Consumer spending can drive economic recovery, but a recession created by a culture of excess can't be healed by more excess. As my kids learned by cleaning up their rooms, sustained economic health comes from knowing what we really need and what we can do without.
Baton Rouge, La.
During their recent Thanksgiving vacation, our two children got so bored that they tackled something we can seldom get them to do:
On the day before Thanksgiving, from morning until dusk, our 15-year-old daughter and 10-year-old son cleaned their rooms.
Driven by sibling rivalry, they tried to outdo each other in pitching things they no longer wanted. By evening, two large mounds of clutter formed near the front door – hills of castoff clothing, books, toys, and games destined for donation to charity.
Although they didn’t mean to do anything more than fight off the holiday doldrums, my kids got a quick lesson in the limits of consumerism as they cleared closets and shelves of unwanted stuff. The toys, gadgets, and designer outfits so long coveted in previous holiday seasons now seemed, in the dry light of hindsight, not to be so earth-shaking after all. It’s a reality I hope our family can keep in mind as another holiday shopping season goes into high gear.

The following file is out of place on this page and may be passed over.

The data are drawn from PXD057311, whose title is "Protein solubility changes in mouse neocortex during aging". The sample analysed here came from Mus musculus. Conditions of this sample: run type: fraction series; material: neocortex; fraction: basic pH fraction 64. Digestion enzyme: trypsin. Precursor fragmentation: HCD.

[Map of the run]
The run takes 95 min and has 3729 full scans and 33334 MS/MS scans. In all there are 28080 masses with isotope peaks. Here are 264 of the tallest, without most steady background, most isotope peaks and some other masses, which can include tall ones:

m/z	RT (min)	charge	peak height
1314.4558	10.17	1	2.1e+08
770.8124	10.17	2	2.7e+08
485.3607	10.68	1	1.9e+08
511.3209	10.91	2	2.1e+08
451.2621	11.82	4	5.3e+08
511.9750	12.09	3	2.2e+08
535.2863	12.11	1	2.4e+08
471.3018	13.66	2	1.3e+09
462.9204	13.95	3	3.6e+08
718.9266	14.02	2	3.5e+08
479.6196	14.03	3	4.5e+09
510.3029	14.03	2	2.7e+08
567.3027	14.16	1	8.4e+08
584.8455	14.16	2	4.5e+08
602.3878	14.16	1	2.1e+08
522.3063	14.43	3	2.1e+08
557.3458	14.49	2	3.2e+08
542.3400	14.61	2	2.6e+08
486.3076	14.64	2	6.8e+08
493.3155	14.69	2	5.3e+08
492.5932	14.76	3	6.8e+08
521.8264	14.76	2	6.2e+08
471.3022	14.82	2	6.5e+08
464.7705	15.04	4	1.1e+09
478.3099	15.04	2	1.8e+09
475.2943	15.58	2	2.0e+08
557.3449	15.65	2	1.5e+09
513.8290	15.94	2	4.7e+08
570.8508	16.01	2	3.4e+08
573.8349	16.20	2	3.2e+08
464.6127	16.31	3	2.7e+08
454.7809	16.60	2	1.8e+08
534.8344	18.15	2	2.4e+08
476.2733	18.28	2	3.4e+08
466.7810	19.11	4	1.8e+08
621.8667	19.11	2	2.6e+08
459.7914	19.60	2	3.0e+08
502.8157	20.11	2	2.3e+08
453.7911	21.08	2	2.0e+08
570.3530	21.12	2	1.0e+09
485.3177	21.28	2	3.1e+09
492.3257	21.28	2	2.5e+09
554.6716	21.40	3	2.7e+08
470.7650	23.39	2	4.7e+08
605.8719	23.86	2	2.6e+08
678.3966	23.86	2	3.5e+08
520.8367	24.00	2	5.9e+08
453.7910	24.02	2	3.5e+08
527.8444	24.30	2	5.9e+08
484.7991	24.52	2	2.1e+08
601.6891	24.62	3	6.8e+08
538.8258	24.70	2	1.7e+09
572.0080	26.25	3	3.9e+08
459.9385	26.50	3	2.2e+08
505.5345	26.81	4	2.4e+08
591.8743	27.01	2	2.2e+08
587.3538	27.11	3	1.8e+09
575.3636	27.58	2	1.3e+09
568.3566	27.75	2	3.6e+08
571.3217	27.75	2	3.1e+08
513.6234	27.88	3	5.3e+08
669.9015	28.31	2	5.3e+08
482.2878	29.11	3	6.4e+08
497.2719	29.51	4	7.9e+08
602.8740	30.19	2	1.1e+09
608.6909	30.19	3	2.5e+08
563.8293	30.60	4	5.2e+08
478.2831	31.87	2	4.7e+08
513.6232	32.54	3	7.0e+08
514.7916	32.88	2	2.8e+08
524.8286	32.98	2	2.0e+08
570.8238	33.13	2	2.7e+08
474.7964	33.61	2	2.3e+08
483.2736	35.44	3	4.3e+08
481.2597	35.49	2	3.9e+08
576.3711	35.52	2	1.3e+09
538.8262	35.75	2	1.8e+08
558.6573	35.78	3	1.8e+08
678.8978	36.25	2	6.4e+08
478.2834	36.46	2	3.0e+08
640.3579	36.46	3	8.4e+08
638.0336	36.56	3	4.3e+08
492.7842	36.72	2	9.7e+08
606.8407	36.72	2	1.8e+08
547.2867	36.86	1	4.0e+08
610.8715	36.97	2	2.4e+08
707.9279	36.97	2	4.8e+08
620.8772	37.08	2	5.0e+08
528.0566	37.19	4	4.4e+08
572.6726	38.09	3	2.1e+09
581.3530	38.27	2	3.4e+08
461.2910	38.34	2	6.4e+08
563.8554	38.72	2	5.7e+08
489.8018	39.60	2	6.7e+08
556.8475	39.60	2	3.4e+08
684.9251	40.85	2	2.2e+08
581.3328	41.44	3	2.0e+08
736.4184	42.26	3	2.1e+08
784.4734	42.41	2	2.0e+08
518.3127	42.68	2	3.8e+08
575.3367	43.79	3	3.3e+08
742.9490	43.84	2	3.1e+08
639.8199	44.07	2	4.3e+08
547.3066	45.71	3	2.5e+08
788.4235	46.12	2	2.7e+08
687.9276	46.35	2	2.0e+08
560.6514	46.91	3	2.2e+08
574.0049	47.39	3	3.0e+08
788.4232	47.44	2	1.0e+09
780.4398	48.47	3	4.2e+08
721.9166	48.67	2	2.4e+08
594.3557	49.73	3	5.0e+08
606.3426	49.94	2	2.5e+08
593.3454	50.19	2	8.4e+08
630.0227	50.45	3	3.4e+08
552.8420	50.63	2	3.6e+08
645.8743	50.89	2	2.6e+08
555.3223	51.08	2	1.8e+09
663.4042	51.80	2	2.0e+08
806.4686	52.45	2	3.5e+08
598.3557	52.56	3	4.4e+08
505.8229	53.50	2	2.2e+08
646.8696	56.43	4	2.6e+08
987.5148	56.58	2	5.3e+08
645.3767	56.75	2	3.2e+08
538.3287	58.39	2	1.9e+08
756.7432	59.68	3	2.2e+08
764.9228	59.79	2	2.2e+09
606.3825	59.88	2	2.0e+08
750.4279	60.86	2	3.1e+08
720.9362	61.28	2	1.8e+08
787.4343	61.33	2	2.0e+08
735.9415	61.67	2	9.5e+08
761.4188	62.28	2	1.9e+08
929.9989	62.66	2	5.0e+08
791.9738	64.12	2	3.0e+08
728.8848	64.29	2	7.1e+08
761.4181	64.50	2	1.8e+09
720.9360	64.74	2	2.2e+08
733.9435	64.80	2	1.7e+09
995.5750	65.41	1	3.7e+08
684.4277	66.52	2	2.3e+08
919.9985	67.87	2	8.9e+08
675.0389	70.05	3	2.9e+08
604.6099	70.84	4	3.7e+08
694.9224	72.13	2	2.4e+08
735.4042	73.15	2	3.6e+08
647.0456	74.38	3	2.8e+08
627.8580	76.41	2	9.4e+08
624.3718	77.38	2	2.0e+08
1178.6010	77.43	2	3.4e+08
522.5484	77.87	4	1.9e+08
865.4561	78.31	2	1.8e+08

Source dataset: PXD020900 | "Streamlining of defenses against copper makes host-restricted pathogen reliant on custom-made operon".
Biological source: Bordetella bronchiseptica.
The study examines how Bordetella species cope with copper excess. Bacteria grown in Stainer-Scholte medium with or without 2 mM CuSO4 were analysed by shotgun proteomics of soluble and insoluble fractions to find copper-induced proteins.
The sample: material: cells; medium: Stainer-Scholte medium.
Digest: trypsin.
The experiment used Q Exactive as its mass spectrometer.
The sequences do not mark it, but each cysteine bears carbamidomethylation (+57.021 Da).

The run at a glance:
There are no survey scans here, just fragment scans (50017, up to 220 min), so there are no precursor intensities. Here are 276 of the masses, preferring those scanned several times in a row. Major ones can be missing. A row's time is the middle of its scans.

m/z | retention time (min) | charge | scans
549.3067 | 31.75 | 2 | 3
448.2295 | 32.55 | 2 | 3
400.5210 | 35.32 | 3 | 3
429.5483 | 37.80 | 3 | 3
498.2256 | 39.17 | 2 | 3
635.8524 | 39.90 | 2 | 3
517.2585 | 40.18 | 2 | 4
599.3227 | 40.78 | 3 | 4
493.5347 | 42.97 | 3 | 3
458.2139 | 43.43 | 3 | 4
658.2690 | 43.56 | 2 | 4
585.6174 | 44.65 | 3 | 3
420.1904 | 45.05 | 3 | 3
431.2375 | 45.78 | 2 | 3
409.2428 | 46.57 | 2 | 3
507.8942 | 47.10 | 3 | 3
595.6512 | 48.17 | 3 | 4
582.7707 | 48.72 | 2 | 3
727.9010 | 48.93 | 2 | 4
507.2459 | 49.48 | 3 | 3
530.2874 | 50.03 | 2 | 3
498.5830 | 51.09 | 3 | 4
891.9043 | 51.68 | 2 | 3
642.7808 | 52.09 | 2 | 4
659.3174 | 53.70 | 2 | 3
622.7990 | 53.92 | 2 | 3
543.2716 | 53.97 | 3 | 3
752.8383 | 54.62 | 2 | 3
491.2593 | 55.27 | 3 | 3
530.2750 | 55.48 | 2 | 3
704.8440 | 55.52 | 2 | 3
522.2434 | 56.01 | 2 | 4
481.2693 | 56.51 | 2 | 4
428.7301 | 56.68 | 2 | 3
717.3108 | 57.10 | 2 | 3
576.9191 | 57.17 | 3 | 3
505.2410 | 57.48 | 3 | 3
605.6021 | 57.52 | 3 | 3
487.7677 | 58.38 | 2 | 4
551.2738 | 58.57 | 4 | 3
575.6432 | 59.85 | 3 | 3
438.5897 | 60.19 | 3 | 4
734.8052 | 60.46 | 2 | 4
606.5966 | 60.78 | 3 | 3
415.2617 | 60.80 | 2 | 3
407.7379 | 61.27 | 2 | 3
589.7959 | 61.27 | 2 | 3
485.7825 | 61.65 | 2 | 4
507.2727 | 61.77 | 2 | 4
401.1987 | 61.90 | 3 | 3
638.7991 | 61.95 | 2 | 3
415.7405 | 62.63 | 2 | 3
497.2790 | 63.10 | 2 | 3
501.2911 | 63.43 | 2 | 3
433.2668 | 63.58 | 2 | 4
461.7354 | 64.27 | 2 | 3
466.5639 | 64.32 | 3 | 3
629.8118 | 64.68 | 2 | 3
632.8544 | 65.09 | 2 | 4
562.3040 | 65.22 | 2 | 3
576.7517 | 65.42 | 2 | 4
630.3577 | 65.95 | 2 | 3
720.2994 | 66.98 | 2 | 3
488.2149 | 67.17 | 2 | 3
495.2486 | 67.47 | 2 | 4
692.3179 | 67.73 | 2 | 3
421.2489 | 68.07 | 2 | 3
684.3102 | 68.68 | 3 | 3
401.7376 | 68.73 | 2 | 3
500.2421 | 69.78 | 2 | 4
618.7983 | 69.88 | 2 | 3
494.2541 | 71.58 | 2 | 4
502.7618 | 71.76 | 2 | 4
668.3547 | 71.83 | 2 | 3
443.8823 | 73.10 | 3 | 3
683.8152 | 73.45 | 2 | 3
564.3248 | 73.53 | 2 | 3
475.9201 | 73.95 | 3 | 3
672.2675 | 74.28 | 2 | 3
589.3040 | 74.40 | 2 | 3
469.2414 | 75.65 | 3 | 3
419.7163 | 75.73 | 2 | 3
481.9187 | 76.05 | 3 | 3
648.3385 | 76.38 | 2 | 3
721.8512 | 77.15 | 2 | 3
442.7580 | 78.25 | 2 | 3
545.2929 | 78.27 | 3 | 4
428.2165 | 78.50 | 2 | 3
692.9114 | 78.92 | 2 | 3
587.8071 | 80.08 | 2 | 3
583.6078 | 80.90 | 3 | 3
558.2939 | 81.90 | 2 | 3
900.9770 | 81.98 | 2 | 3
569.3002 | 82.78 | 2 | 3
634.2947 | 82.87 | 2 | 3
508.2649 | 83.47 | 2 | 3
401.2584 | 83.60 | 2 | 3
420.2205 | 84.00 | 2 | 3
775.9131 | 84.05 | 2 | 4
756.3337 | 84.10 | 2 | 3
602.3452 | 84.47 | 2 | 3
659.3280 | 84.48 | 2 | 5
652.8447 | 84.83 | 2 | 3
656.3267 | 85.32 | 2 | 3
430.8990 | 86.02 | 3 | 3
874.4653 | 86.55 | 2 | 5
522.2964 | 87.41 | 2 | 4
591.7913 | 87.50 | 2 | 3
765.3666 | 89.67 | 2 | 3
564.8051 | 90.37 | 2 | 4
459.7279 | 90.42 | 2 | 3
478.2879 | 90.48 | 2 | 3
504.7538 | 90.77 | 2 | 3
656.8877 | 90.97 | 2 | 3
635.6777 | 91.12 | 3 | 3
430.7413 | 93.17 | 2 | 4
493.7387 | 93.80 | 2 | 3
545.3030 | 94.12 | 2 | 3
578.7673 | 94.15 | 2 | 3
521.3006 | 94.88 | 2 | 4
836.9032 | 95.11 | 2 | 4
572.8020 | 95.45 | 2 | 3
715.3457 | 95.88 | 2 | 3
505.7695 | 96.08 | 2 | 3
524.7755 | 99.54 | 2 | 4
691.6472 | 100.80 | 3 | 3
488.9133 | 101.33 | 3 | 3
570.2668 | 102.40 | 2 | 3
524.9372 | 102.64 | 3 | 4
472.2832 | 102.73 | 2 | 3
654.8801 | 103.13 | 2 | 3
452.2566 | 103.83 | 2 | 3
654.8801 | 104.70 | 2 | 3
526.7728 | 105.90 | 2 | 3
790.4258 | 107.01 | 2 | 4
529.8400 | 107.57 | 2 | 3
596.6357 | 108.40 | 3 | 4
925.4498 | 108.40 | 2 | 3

In lightening their load of belongings, our kids gained other benefits, too. Freshly cleared of unwanted possessions, the children’s rooms now boast a lot more living space, and our son and daughter love the extra room.
While pitching things, our children also rediscovered long-forgotten treasures. My son is especially excited about using a half-dozen board games that came into our home during previous holidays, yet somehow, were never used. As part of the clean-up effort, he inherited six books from my daughter’s shelf, which made him feel richer.